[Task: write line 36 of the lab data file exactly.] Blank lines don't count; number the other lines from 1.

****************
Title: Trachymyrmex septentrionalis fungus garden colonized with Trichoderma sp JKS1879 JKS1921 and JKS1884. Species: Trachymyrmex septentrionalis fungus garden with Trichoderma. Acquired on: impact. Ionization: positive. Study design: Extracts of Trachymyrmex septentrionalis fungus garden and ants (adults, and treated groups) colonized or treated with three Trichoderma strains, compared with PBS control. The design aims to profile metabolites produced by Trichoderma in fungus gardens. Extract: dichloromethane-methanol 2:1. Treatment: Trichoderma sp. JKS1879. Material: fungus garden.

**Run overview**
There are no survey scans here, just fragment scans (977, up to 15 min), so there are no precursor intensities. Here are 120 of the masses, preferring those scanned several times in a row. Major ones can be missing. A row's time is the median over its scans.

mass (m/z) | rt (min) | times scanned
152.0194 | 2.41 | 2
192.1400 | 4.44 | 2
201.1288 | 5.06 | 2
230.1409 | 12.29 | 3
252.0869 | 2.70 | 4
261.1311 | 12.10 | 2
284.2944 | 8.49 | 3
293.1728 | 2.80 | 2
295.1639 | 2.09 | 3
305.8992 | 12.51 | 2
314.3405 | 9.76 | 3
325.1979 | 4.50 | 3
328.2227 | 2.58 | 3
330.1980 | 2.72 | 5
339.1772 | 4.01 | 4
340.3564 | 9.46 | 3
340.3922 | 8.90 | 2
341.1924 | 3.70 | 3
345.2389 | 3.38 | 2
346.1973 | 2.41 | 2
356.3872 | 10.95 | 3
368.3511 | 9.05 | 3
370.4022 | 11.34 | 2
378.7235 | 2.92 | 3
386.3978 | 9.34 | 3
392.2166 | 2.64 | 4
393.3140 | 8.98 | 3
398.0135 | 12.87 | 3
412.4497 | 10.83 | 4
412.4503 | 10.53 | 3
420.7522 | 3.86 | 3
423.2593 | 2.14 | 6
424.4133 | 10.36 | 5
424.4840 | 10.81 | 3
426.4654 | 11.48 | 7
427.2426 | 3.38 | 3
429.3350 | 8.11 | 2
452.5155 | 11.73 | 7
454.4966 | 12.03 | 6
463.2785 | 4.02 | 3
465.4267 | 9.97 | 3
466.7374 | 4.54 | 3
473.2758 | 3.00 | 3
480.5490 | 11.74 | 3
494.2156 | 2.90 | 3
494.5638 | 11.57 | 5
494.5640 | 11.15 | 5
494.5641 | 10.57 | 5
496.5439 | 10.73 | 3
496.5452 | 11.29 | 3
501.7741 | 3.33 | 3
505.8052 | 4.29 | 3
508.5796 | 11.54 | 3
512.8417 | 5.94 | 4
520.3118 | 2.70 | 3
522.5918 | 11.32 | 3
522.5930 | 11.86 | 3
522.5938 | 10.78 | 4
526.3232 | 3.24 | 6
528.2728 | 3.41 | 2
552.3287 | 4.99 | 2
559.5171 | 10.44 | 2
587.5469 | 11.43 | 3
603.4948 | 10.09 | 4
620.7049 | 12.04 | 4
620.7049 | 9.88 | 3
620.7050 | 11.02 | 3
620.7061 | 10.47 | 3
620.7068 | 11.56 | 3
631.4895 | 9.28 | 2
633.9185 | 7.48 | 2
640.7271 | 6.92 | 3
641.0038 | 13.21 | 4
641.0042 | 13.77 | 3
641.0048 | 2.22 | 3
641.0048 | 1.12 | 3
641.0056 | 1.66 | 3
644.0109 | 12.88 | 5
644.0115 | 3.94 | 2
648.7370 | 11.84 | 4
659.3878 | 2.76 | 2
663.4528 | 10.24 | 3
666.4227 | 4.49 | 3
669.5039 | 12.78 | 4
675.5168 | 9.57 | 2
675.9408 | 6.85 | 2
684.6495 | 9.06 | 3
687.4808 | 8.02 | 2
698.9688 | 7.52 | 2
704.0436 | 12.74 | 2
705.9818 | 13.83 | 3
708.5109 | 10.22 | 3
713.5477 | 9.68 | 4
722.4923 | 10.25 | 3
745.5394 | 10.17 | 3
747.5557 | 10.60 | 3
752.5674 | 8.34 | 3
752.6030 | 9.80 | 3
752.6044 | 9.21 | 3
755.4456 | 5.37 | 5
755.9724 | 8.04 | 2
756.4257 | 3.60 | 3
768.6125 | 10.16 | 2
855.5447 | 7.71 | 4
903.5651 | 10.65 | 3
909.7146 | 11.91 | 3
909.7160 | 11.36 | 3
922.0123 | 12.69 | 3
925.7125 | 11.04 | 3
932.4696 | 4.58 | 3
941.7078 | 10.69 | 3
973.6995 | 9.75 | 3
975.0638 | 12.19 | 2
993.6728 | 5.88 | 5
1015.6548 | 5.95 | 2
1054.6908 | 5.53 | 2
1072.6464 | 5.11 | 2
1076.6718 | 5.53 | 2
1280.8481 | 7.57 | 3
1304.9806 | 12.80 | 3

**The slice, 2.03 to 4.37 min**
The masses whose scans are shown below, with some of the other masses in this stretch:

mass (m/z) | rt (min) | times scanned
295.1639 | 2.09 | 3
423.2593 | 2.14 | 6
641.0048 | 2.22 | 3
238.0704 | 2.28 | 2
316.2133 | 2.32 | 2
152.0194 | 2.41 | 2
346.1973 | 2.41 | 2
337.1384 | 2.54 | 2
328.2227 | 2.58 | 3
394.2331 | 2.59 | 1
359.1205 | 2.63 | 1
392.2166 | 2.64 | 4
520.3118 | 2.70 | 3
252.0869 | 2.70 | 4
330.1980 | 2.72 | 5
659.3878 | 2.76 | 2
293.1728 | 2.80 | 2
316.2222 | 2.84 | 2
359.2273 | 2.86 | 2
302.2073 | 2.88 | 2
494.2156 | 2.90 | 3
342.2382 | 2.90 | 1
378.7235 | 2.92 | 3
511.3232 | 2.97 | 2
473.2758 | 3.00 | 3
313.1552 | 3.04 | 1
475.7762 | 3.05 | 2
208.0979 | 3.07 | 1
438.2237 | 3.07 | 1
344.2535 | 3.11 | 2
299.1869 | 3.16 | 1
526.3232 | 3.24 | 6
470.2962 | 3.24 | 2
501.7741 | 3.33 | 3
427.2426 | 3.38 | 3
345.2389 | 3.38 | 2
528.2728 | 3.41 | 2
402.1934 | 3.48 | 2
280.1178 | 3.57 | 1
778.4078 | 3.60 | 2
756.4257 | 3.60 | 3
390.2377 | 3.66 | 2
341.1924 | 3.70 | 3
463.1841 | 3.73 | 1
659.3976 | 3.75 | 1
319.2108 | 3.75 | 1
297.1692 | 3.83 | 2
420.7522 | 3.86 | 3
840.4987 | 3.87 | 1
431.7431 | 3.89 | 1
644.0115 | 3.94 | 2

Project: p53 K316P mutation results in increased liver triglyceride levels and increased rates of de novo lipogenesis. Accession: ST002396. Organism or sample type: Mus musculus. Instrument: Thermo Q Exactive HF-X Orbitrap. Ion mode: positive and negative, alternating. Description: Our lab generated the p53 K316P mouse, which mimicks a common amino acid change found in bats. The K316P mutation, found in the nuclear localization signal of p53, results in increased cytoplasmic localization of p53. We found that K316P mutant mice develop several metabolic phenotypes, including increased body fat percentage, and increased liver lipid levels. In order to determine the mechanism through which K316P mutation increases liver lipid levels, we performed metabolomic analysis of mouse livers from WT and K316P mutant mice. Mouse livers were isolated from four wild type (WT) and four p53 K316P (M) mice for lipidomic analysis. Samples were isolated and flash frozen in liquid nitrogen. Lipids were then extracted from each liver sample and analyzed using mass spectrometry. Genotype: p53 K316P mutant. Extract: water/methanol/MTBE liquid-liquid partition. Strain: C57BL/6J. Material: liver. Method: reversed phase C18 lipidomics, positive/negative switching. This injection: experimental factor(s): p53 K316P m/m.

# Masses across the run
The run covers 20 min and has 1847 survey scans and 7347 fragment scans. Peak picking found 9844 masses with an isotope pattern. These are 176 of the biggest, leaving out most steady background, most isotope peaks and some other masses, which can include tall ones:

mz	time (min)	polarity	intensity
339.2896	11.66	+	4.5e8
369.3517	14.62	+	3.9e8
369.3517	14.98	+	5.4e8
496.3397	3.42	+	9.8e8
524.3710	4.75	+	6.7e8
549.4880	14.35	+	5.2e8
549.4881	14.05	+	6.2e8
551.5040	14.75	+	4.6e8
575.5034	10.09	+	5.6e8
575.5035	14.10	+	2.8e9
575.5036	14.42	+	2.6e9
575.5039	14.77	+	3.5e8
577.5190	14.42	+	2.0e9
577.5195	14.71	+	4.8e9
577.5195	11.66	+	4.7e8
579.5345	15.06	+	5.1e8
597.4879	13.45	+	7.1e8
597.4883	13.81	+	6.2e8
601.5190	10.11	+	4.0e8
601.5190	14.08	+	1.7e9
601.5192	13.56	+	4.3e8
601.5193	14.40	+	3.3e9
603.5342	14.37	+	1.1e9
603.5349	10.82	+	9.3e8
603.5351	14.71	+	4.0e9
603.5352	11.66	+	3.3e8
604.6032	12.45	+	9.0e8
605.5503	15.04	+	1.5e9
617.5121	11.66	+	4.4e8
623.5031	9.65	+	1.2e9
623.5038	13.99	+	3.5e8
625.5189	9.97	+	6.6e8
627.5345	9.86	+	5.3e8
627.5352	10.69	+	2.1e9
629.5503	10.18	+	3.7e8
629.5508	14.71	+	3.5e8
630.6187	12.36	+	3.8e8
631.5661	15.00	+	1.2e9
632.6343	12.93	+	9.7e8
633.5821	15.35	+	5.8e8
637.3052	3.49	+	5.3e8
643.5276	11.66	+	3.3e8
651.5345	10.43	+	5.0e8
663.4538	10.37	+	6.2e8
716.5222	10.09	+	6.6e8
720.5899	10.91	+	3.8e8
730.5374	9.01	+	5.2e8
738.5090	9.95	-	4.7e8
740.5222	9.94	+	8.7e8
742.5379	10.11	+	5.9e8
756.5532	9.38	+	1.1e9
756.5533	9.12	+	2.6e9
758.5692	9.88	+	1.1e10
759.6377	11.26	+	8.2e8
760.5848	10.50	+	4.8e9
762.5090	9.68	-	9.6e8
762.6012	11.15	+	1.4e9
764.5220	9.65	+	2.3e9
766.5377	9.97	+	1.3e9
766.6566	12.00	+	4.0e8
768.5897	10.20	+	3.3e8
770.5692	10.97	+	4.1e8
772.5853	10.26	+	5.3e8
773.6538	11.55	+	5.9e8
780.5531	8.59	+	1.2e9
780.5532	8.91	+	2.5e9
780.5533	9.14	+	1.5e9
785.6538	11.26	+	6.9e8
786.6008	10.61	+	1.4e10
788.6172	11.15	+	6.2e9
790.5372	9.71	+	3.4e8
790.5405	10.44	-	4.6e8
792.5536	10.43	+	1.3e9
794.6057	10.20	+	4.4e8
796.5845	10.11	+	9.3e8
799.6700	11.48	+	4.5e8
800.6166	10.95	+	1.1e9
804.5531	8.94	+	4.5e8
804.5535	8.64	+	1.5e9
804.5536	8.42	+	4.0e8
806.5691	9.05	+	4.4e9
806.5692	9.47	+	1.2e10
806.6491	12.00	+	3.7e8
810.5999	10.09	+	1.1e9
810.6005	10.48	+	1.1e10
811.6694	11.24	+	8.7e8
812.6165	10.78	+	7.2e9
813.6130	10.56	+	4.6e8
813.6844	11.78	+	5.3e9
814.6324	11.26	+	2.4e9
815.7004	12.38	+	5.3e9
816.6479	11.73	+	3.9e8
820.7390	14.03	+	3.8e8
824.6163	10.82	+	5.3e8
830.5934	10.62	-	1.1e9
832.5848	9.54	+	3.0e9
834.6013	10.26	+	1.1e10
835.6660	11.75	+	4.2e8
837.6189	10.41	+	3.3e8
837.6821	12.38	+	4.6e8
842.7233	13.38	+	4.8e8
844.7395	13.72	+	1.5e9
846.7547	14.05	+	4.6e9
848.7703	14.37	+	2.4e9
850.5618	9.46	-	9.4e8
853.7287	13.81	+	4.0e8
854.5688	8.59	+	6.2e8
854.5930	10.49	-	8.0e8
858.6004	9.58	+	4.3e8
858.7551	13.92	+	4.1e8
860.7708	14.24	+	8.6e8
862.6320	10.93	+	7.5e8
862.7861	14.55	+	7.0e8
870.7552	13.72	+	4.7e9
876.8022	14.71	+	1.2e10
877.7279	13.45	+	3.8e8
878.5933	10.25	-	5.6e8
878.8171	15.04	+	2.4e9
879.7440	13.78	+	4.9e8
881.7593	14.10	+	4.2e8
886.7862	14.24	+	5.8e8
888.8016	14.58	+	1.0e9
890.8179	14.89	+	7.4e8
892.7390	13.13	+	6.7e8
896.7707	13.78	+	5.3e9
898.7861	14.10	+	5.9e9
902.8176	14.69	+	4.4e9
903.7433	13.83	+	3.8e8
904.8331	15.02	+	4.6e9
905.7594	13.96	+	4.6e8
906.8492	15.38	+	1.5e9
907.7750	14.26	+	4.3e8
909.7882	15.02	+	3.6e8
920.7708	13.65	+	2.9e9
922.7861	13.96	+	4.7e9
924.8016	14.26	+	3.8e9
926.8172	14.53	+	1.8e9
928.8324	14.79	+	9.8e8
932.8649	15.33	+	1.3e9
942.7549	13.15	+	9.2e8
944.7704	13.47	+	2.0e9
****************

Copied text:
423.2593 | 2.14 | 6